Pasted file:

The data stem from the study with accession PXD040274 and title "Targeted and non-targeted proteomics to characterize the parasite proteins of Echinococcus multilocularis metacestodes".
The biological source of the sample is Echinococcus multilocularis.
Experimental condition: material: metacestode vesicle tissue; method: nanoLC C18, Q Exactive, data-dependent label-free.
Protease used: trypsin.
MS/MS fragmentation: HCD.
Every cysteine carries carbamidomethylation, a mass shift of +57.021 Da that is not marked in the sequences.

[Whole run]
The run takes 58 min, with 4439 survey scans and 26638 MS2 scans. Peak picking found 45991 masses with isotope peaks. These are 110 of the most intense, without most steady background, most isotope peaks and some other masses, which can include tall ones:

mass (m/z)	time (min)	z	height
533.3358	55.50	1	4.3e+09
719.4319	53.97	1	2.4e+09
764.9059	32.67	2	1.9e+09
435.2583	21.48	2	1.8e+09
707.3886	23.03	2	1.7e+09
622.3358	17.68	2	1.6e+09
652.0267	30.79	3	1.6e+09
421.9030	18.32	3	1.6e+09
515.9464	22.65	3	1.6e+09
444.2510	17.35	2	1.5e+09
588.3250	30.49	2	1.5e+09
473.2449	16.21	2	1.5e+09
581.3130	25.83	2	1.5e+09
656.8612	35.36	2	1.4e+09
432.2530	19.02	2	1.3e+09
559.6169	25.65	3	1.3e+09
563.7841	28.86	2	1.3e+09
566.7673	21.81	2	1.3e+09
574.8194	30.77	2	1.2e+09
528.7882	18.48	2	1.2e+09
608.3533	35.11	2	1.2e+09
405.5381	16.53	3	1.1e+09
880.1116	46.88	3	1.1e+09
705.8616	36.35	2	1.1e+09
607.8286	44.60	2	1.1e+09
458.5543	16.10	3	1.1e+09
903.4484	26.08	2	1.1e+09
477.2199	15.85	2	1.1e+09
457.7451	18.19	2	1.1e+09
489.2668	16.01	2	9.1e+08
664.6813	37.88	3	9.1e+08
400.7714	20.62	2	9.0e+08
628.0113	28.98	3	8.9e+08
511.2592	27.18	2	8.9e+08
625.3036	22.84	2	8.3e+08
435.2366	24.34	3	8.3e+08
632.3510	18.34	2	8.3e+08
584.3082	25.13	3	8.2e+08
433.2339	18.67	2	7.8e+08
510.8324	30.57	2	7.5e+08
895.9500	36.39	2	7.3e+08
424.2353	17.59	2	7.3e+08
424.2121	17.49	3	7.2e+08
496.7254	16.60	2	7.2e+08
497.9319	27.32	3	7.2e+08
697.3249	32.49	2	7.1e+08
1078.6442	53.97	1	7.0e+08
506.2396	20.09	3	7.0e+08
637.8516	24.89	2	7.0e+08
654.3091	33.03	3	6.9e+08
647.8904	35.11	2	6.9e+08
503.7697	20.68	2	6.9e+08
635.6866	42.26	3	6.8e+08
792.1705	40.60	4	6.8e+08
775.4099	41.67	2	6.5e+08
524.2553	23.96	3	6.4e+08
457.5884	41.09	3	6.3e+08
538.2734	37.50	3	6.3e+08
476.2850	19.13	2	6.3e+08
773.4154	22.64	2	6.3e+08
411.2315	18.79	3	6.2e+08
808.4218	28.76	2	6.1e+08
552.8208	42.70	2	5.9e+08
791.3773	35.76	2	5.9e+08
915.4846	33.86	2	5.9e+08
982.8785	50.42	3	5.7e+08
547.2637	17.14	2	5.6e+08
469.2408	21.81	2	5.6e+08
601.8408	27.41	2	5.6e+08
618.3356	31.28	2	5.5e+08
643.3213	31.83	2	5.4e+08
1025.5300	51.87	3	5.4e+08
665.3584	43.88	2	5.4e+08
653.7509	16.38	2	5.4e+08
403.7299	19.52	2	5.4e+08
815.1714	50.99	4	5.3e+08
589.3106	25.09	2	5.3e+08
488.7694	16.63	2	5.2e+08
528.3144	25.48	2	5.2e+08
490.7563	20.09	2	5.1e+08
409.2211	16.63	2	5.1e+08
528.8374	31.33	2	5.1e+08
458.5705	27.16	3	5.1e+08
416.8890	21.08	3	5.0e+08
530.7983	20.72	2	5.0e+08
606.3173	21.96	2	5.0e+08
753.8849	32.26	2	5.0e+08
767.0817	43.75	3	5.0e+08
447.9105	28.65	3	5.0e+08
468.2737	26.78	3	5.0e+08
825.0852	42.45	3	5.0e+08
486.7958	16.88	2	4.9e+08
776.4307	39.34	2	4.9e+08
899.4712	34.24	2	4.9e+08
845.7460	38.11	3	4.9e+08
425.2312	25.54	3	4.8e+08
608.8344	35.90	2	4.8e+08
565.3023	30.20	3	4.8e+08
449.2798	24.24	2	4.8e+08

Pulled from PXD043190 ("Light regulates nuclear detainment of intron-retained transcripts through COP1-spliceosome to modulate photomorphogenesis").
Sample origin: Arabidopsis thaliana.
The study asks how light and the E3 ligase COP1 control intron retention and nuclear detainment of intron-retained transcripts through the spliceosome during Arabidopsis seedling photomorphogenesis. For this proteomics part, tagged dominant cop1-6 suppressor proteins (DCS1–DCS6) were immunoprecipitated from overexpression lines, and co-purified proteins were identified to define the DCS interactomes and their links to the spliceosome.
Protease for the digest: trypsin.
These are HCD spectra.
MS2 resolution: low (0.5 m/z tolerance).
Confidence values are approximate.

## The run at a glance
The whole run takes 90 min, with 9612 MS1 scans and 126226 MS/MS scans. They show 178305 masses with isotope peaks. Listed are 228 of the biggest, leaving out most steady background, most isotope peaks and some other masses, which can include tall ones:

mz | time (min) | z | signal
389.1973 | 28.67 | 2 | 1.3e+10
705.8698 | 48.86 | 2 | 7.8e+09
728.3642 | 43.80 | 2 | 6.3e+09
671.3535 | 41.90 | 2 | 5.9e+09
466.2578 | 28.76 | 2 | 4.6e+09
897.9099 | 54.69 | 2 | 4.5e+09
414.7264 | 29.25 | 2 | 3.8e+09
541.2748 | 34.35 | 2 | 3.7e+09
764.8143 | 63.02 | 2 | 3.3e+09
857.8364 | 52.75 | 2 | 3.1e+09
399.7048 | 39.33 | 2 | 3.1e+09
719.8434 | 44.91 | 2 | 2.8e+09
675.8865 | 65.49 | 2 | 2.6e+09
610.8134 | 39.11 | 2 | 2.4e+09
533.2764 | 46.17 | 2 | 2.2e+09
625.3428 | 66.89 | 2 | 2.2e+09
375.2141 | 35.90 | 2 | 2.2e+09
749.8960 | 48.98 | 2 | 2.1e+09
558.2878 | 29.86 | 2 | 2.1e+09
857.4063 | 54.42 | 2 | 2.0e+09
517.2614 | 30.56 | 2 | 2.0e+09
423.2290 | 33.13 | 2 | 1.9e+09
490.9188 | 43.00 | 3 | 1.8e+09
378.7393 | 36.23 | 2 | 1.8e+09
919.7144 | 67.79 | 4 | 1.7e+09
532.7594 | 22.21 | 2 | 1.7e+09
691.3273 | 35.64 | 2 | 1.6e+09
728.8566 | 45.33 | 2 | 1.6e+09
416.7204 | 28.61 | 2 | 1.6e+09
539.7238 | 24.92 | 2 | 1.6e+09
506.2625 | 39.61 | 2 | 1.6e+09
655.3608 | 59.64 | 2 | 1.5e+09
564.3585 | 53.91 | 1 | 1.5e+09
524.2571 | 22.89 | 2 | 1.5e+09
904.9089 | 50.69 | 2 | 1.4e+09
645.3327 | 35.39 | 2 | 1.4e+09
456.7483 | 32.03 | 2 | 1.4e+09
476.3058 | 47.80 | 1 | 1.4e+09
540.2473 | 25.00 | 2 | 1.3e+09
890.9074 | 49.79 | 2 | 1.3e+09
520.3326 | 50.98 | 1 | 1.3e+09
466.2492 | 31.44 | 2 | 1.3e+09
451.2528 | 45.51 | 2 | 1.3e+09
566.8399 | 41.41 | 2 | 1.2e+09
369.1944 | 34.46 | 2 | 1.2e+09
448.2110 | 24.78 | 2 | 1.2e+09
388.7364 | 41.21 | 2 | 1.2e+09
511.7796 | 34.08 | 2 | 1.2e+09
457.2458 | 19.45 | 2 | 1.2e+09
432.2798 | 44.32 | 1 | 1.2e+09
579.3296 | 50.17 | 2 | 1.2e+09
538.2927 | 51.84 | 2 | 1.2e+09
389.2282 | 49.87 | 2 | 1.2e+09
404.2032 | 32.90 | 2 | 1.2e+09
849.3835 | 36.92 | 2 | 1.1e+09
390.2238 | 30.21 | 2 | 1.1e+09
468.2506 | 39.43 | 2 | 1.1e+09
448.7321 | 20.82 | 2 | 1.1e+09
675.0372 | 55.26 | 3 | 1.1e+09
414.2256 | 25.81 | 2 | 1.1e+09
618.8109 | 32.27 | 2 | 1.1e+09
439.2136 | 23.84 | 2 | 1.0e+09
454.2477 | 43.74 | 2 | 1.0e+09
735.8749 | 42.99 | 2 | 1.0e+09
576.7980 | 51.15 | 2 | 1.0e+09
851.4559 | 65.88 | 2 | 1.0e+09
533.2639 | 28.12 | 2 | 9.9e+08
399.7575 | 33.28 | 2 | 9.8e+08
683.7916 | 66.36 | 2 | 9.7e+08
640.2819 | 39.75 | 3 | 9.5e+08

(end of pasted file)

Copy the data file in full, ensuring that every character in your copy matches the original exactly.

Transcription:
The data stem from the study with accession PXD040274 and title "Targeted and non-targeted proteomics to characterize the parasite proteins of Echinococcus multilocularis metacestodes".
The biological source of the sample is Echinococcus multilocularis.
Experimental condition: material: metacestode vesicle tissue; method: nanoLC C18, Q Exactive, data-dependent label-free.
Protease used: trypsin.
MS/MS fragmentation: HCD.
Every cysteine carries carbamidomethylation, a mass shift of +57.021 Da that is not marked in the sequences.

[Whole run]
The run takes 58 min, with 4439 survey scans and 26638 MS2 scans. Peak picking found 45991 masses with isotope peaks. These are 110 of the most intense, without most steady background, most isotope peaks and some other masses, which can include tall ones:

mass (m/z)	time (min)	z	height
533.3358	55.50	1	4.3e+09
719.4319	53.97	1	2.4e+09
764.9059	32.67	2	1.9e+09
435.2583	21.48	2	1.8e+09
707.3886	23.03	2	1.7e+09
622.3358	17.68	2	1.6e+09
652.0267	30.79	3	1.6e+09
421.9030	18.32	3	1.6e+09
515.9464	22.65	3	1.6e+09
444.2510	17.35	2	1.5e+09
588.3250	30.49	2	1.5e+09
473.2449	16.21	2	1.5e+09
581.3130	25.83	2	1.5e+09
656.8612	35.36	2	1.4e+09
432.2530	19.02	2	1.3e+09
559.6169	25.65	3	1.3e+09
563.7841	28.86	2	1.3e+09
566.7673	21.81	2	1.3e+09
574.8194	30.77	2	1.2e+09
528.7882	18.48	2	1.2e+09
608.3533	35.11	2	1.2e+09
405.5381	16.53	3	1.1e+09
880.1116	46.88	3	1.1e+09
705.8616	36.35	2	1.1e+09
607.8286	44.60	2	1.1e+09
458.5543	16.10	3	1.1e+09
903.4484	26.08	2	1.1e+09
477.2199	15.85	2	1.1e+09
457.7451	18.19	2	1.1e+09
489.2668	16.01	2	9.1e+08
664.6813	37.88	3	9.1e+08
400.7714	20.62	2	9.0e+08
628.0113	28.98	3	8.9e+08
511.2592	27.18	2	8.9e+08
625.3036	22.84	2	8.3e+08
435.2366	24.34	3	8.3e+08
632.3510	18.34	2	8.3e+08
584.3082	25.13	3	8.2e+08
433.2339	18.67	2	7.8e+08
510.8324	30.57	2	7.5e+08
895.9500	36.39	2	7.3e+08
424.2353	17.59	2	7.3e+08
424.2121	17.49	3	7.2e+08
496.7254	16.60	2	7.2e+08
497.9319	27.32	3	7.2e+08
697.3249	32.49	2	7.1e+08
1078.6442	53.97	1	7.0e+08
506.2396	20.09	3	7.0e+08
637.8516	24.89	2	7.0e+08
654.3091	33.03	3	6.9e+08
647.8904	35.11	2	6.9e+08
503.7697	20.68	2	6.9e+08
635.6866	42.26	3	6.8e+08
792.1705	40.60	4	6.8e+08
775.4099	41.67	2	6.5e+08
524.2553	23.96	3	6.4e+08
457.5884	41.09	3	6.3e+08
538.2734	37.50	3	6.3e+08
476.2850	19.13	2	6.3e+08
773.4154	22.64	2	6.3e+08
411.2315	18.79	3	6.2e+08
808.4218	28.76	2	6.1e+08
552.8208	42.70	2	5.9e+08
791.3773	35.76	2	5.9e+08
915.4846	33.86	2	5.9e+08
982.8785	50.42	3	5.7e+08
547.2637	17.14	2	5.6e+08
469.2408	21.81	2	5.6e+08
601.8408	27.41	2	5.6e+08
618.3356	31.28	2	5.5e+08
643.3213	31.83	2	5.4e+08
1025.5300	51.87	3	5.4e+08
665.3584	43.88	2	5.4e+08
653.7509	16.38	2	5.4e+08
403.7299	19.52	2	5.4e+08
815.1714	50.99	4	5.3e+08
589.3106	25.09	2	5.3e+08
488.7694	16.63	2	5.2e+08
528.3144	25.48	2	5.2e+08
490.7563	20.09	2	5.1e+08
409.2211	16.63	2	5.1e+08
528.8374	31.33	2	5.1e+08
458.5705	27.16	3	5.1e+08
416.8890	21.08	3	5.0e+08
530.7983	20.72	2	5.0e+08
606.3173	21.96	2	5.0e+08
753.8849	32.26	2	5.0e+08
767.0817	43.75	3	5.0e+08
447.9105	28.65	3	5.0e+08
468.2737	26.78	3	5.0e+08
825.0852	42.45	3	5.0e+08
486.7958	16.88	2	4.9e+08
776.4307	39.34	2	4.9e+08
899.4712	34.24	2	4.9e+08
845.7460	38.11	3	4.9e+08
425.2312	25.54	3	4.8e+08
608.8344	35.90	2	4.8e+08
565.3023	30.20	3	4.8e+08
449.2798	24.24	2	4.8e+08

Pulled from PXD043190 ("Light regulates nuclear detainment of intron-retained transcripts through COP1-spliceosome to modulate photomorphogenesis").
Sample origin: Arabidopsis thaliana.
The study asks how light and the E3 ligase COP1 control intron retention and nuclear detainment of intron-retained transcripts through the spliceosome during Arabidopsis seedling photomorphogenesis. For this proteomics part, tagged dominant cop1-6 suppressor proteins (DCS1–DCS6) were immunoprecipitated from overexpression lines, and co-purified proteins were identified to define the DCS interactomes and their links to the spliceosome.
Protease for the digest: trypsin.
These are HCD spectra.
MS2 resolution: low (0.5 m/z tolerance).
Confidence values are approximate.

## The run at a glance
The whole run takes 90 min, with 9612 MS1 scans and 126226 MS/MS scans. They show 178305 masses with isotope peaks. Listed are 228 of the biggest, leaving out most steady background, most isotope peaks and some other masses, which can include tall ones:

mz | time (min) | z | signal
389.1973 | 28.67 | 2 | 1.3e+10
705.8698 | 48.86 | 2 | 7.8e+09
728.3642 | 43.80 | 2 | 6.3e+09
671.3535 | 41.90 | 2 | 5.9e+09
466.2578 | 28.76 | 2 | 4.6e+09
897.9099 | 54.69 | 2 | 4.5e+09
414.7264 | 29.25 | 2 | 3.8e+09
541.2748 | 34.35 | 2 | 3.7e+09
764.8143 | 63.02 | 2 | 3.3e+09
857.8364 | 52.75 | 2 | 3.1e+09
399.7048 | 39.33 | 2 | 3.1e+09
719.8434 | 44.91 | 2 | 2.8e+09
675.8865 | 65.49 | 2 | 2.6e+09
610.8134 | 39.11 | 2 | 2.4e+09
533.2764 | 46.17 | 2 | 2.2e+09
625.3428 | 66.89 | 2 | 2.2e+09
375.2141 | 35.90 | 2 | 2.2e+09
749.8960 | 48.98 | 2 | 2.1e+09
558.2878 | 29.86 | 2 | 2.1e+09
857.4063 | 54.42 | 2 | 2.0e+09
517.2614 | 30.56 | 2 | 2.0e+09
423.2290 | 33.13 | 2 | 1.9e+09
490.9188 | 43.00 | 3 | 1.8e+09
378.7393 | 36.23 | 2 | 1.8e+09
919.7144 | 67.79 | 4 | 1.7e+09
532.7594 | 22.21 | 2 | 1.7e+09
691.3273 | 35.64 | 2 | 1.6e+09
728.8566 | 45.33 | 2 | 1.6e+09
416.7204 | 28.61 | 2 | 1.6e+09
539.7238 | 24.92 | 2 | 1.6e+09
506.2625 | 39.61 | 2 | 1.6e+09
655.3608 | 59.64 | 2 | 1.5e+09
564.3585 | 53.91 | 1 | 1.5e+09
524.2571 | 22.89 | 2 | 1.5e+09
904.9089 | 50.69 | 2 | 1.4e+09
645.3327 | 35.39 | 2 | 1.4e+09
456.7483 | 32.03 | 2 | 1.4e+09
476.3058 | 47.80 | 1 | 1.4e+09
540.2473 | 25.00 | 2 | 1.3e+09
890.9074 | 49.79 | 2 | 1.3e+09
520.3326 | 50.98 | 1 | 1.3e+09
466.2492 | 31.44 | 2 | 1.3e+09
451.2528 | 45.51 | 2 | 1.3e+09
566.8399 | 41.41 | 2 | 1.2e+09
369.1944 | 34.46 | 2 | 1.2e+09
448.2110 | 24.78 | 2 | 1.2e+09
388.7364 | 41.21 | 2 | 1.2e+09
511.7796 | 34.08 | 2 | 1.2e+09
457.2458 | 19.45 | 2 | 1.2e+09
432.2798 | 44.32 | 1 | 1.2e+09
579.3296 | 50.17 | 2 | 1.2e+09
538.2927 | 51.84 | 2 | 1.2e+09
389.2282 | 49.87 | 2 | 1.2e+09
404.2032 | 32.90 | 2 | 1.2e+09
849.3835 | 36.92 | 2 | 1.1e+09
390.2238 | 30.21 | 2 | 1.1e+09
468.2506 | 39.43 | 2 | 1.1e+09
448.7321 | 20.82 | 2 | 1.1e+09
675.0372 | 55.26 | 3 | 1.1e+09
414.2256 | 25.81 | 2 | 1.1e+09
618.8109 | 32.27 | 2 | 1.1e+09
439.2136 | 23.84 | 2 | 1.0e+09
454.2477 | 43.74 | 2 | 1.0e+09
735.8749 | 42.99 | 2 | 1.0e+09
576.7980 | 51.15 | 2 | 1.0e+09
851.4559 | 65.88 | 2 | 1.0e+09
533.2639 | 28.12 | 2 | 9.9e+08
399.7575 | 33.28 | 2 | 9.8e+08
683.7916 | 66.36 | 2 | 9.7e+08
640.2819 | 39.75 | 3 | 9.5e+08